DEAR BENNY: I have a question regarding a civil suit against a homeowners association (HOA) that insists it cannot consent to any nontrial settlement without owner approval because of the settlement’s likely impact on its budget. If the HOA bylaws provide that a proposed budget increase of greater than X percent has to be OK’d by an owner vote (not a very likely outcome), what can plaintiffs do to suggest a proper and legal way to steer around such a provision?
For example, can plaintiffs frame the issue as falling outside the budget process and incurring a legal liability? –Don
DEAR DON: You posed a question that I have never encountered before, despite practicing community association law for many years.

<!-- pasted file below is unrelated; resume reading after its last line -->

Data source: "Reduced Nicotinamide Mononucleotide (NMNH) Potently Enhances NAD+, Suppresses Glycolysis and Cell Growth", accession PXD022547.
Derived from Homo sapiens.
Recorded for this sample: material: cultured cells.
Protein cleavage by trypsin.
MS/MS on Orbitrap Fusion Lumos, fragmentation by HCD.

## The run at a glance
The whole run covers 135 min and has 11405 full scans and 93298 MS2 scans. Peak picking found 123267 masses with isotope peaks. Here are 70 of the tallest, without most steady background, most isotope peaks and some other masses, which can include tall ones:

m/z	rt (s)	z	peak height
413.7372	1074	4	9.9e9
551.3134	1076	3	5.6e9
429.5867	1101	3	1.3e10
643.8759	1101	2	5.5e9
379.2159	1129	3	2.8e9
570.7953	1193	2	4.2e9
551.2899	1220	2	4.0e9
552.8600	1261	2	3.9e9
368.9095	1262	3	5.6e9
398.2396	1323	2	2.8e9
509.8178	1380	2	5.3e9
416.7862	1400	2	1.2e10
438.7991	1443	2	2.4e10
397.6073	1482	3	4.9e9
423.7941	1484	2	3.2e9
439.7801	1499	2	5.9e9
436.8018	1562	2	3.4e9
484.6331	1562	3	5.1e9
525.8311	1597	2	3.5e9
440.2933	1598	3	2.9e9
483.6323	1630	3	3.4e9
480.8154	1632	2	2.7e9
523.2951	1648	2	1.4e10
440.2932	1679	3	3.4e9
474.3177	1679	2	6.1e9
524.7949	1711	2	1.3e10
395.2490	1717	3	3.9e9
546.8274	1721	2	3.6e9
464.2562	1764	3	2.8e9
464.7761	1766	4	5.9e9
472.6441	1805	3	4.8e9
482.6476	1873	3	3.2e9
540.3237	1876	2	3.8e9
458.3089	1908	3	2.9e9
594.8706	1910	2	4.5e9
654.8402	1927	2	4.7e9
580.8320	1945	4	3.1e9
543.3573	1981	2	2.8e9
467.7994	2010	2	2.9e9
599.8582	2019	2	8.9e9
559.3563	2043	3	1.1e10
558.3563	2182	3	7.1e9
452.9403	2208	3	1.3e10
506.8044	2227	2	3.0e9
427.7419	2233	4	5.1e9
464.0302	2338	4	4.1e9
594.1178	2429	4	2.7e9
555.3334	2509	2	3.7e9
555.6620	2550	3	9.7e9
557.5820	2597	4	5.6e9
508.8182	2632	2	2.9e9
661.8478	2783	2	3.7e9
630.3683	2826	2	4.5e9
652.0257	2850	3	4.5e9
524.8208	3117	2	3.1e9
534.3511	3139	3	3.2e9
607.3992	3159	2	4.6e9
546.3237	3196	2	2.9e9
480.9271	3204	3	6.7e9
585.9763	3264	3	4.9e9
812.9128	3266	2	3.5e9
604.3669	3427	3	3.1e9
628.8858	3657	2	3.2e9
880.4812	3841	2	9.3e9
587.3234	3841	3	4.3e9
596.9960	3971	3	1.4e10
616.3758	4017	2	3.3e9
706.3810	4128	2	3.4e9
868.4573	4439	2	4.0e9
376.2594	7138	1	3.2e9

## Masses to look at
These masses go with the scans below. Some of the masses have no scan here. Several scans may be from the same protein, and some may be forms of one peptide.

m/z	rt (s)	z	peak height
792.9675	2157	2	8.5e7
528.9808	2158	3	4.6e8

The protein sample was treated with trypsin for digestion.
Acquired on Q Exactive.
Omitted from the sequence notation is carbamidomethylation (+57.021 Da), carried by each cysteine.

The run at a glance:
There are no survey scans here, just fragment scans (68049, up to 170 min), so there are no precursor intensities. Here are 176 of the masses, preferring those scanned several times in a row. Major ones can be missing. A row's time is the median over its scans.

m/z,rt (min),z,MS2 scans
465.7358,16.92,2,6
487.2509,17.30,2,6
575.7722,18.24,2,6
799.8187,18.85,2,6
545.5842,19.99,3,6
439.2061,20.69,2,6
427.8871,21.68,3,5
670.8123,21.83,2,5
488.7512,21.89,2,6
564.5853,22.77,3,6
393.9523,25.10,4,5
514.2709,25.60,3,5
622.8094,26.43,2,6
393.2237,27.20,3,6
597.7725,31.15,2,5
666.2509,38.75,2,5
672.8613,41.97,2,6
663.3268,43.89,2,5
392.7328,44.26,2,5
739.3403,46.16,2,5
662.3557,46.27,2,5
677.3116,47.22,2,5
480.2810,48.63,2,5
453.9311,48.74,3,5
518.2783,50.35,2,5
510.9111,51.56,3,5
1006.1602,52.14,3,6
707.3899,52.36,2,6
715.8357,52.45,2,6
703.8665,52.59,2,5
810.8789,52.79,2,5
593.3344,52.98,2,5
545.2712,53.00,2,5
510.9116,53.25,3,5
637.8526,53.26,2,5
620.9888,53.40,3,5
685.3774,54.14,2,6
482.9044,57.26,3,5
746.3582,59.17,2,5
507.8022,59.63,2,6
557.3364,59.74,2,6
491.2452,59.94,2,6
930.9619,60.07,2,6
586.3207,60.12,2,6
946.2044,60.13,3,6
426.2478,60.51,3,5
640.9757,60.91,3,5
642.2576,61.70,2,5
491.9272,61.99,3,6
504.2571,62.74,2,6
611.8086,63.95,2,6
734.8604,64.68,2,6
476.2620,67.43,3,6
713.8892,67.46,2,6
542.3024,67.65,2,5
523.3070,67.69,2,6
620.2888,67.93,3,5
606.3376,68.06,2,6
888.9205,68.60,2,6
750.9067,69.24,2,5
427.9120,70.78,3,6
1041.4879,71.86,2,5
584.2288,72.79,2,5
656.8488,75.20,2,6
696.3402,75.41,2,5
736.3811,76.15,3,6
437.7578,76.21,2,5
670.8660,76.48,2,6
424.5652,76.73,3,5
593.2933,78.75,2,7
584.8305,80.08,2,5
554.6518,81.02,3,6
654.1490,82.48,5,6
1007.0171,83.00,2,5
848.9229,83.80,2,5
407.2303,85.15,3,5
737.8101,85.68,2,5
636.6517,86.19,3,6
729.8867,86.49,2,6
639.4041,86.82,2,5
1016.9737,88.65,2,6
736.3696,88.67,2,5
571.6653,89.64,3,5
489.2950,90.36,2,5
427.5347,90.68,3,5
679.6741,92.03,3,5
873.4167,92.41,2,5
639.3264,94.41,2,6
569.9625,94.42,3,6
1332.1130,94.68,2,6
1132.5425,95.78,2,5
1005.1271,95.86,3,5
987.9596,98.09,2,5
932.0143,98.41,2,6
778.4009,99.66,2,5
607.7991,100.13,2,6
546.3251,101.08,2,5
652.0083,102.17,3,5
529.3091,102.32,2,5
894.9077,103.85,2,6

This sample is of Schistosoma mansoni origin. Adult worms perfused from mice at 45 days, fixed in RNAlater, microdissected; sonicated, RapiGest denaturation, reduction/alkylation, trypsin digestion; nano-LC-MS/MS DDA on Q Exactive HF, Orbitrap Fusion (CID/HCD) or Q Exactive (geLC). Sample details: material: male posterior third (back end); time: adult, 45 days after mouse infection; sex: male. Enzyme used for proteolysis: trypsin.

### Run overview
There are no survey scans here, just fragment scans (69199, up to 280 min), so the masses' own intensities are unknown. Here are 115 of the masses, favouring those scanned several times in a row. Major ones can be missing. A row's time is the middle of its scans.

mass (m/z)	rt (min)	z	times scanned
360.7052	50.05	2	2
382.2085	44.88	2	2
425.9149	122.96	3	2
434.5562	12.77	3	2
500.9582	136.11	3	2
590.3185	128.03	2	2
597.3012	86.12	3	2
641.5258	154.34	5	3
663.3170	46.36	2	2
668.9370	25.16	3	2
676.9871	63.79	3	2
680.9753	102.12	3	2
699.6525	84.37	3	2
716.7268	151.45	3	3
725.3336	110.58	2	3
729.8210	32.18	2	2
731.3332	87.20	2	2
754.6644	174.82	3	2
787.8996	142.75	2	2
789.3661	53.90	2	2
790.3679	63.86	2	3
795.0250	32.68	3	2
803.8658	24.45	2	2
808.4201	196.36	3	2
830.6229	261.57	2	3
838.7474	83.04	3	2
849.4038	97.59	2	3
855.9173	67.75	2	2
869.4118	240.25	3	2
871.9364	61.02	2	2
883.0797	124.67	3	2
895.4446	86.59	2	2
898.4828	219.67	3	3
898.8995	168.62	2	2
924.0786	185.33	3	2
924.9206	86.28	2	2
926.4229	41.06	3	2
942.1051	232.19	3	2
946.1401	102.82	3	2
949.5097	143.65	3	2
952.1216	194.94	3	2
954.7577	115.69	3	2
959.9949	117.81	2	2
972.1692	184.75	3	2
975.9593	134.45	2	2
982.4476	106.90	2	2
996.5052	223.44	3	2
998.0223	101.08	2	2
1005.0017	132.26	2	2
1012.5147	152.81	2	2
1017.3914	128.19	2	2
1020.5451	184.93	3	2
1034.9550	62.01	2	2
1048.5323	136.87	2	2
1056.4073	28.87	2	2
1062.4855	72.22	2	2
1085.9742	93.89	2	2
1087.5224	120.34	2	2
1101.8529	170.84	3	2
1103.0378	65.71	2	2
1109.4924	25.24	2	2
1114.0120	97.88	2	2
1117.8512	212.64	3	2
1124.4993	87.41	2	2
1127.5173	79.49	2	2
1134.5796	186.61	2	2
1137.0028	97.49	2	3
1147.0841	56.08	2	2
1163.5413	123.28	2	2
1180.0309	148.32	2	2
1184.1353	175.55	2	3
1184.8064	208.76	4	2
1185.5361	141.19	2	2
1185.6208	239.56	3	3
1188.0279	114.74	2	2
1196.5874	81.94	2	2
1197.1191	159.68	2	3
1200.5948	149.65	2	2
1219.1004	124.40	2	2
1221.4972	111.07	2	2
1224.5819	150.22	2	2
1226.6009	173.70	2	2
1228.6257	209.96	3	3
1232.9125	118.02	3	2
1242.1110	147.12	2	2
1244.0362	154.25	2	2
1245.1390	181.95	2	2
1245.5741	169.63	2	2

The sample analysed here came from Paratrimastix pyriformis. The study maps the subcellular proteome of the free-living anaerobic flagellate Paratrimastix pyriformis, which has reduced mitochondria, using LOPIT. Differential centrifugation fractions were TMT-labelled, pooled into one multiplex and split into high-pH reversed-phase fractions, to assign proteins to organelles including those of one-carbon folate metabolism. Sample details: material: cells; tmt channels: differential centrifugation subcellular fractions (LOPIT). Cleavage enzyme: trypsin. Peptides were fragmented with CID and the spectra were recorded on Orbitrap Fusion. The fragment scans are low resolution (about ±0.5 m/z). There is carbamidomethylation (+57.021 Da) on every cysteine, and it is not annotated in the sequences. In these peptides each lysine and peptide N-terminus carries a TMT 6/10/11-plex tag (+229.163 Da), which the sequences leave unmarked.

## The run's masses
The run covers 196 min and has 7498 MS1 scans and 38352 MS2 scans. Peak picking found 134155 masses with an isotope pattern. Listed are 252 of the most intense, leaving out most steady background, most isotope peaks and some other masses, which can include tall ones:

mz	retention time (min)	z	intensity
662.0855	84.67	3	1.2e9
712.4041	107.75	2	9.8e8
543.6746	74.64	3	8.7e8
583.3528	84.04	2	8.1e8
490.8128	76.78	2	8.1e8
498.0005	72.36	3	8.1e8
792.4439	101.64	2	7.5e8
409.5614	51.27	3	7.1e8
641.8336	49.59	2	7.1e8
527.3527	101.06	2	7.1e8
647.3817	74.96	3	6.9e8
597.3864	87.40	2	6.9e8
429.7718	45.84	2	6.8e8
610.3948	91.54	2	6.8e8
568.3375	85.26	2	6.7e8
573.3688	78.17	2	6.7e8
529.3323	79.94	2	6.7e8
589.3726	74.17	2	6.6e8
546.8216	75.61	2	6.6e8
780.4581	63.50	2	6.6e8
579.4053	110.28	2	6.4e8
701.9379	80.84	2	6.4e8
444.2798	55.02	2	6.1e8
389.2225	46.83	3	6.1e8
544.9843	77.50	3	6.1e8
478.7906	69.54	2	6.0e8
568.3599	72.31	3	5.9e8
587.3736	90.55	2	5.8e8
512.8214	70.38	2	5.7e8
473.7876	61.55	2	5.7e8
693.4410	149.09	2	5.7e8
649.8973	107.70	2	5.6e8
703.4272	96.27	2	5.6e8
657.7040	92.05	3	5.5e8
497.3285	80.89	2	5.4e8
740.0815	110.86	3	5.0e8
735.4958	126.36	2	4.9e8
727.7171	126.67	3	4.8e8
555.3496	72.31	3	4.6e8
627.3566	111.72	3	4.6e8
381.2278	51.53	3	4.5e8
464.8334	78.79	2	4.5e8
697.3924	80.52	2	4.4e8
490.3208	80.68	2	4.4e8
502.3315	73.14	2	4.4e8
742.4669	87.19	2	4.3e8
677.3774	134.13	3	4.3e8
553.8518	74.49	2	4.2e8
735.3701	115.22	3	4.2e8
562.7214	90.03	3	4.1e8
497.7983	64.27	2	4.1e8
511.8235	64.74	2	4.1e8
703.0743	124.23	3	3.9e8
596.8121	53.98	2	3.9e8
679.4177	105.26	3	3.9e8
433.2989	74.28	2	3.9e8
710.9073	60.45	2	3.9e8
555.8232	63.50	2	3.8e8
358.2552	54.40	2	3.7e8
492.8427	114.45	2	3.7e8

It is true that many associations require a majority vote from the owners before the next year’s budget can be adopted. It is also true that many associations have provisions that the board cannot spend more than XX dollars on improvements without a majority vote of the owners.
But we are dealing with litigation here. If the board is saying, "We would rather spend thousands of dollars litigating because we cannot spend money settling the case," I believe the board is acting in bad faith and violating its fiduciary duty to those it represents. Why? Because after spending all of the money on litigation expenses, the board could lose the case and have to pay additional funds based on any judgment against the association.
In any event, a judge could by court order force the association to pay moneys, even if it exceeded the budget.
More importantly, has the board advised the company that issued the master insurance policy of the lawsuit? Perhaps the insurance company will pick up the cost of litigation and settlement, which would not impact the budget.
I suggest you discuss this matter with an attorney in your area who understands community association law.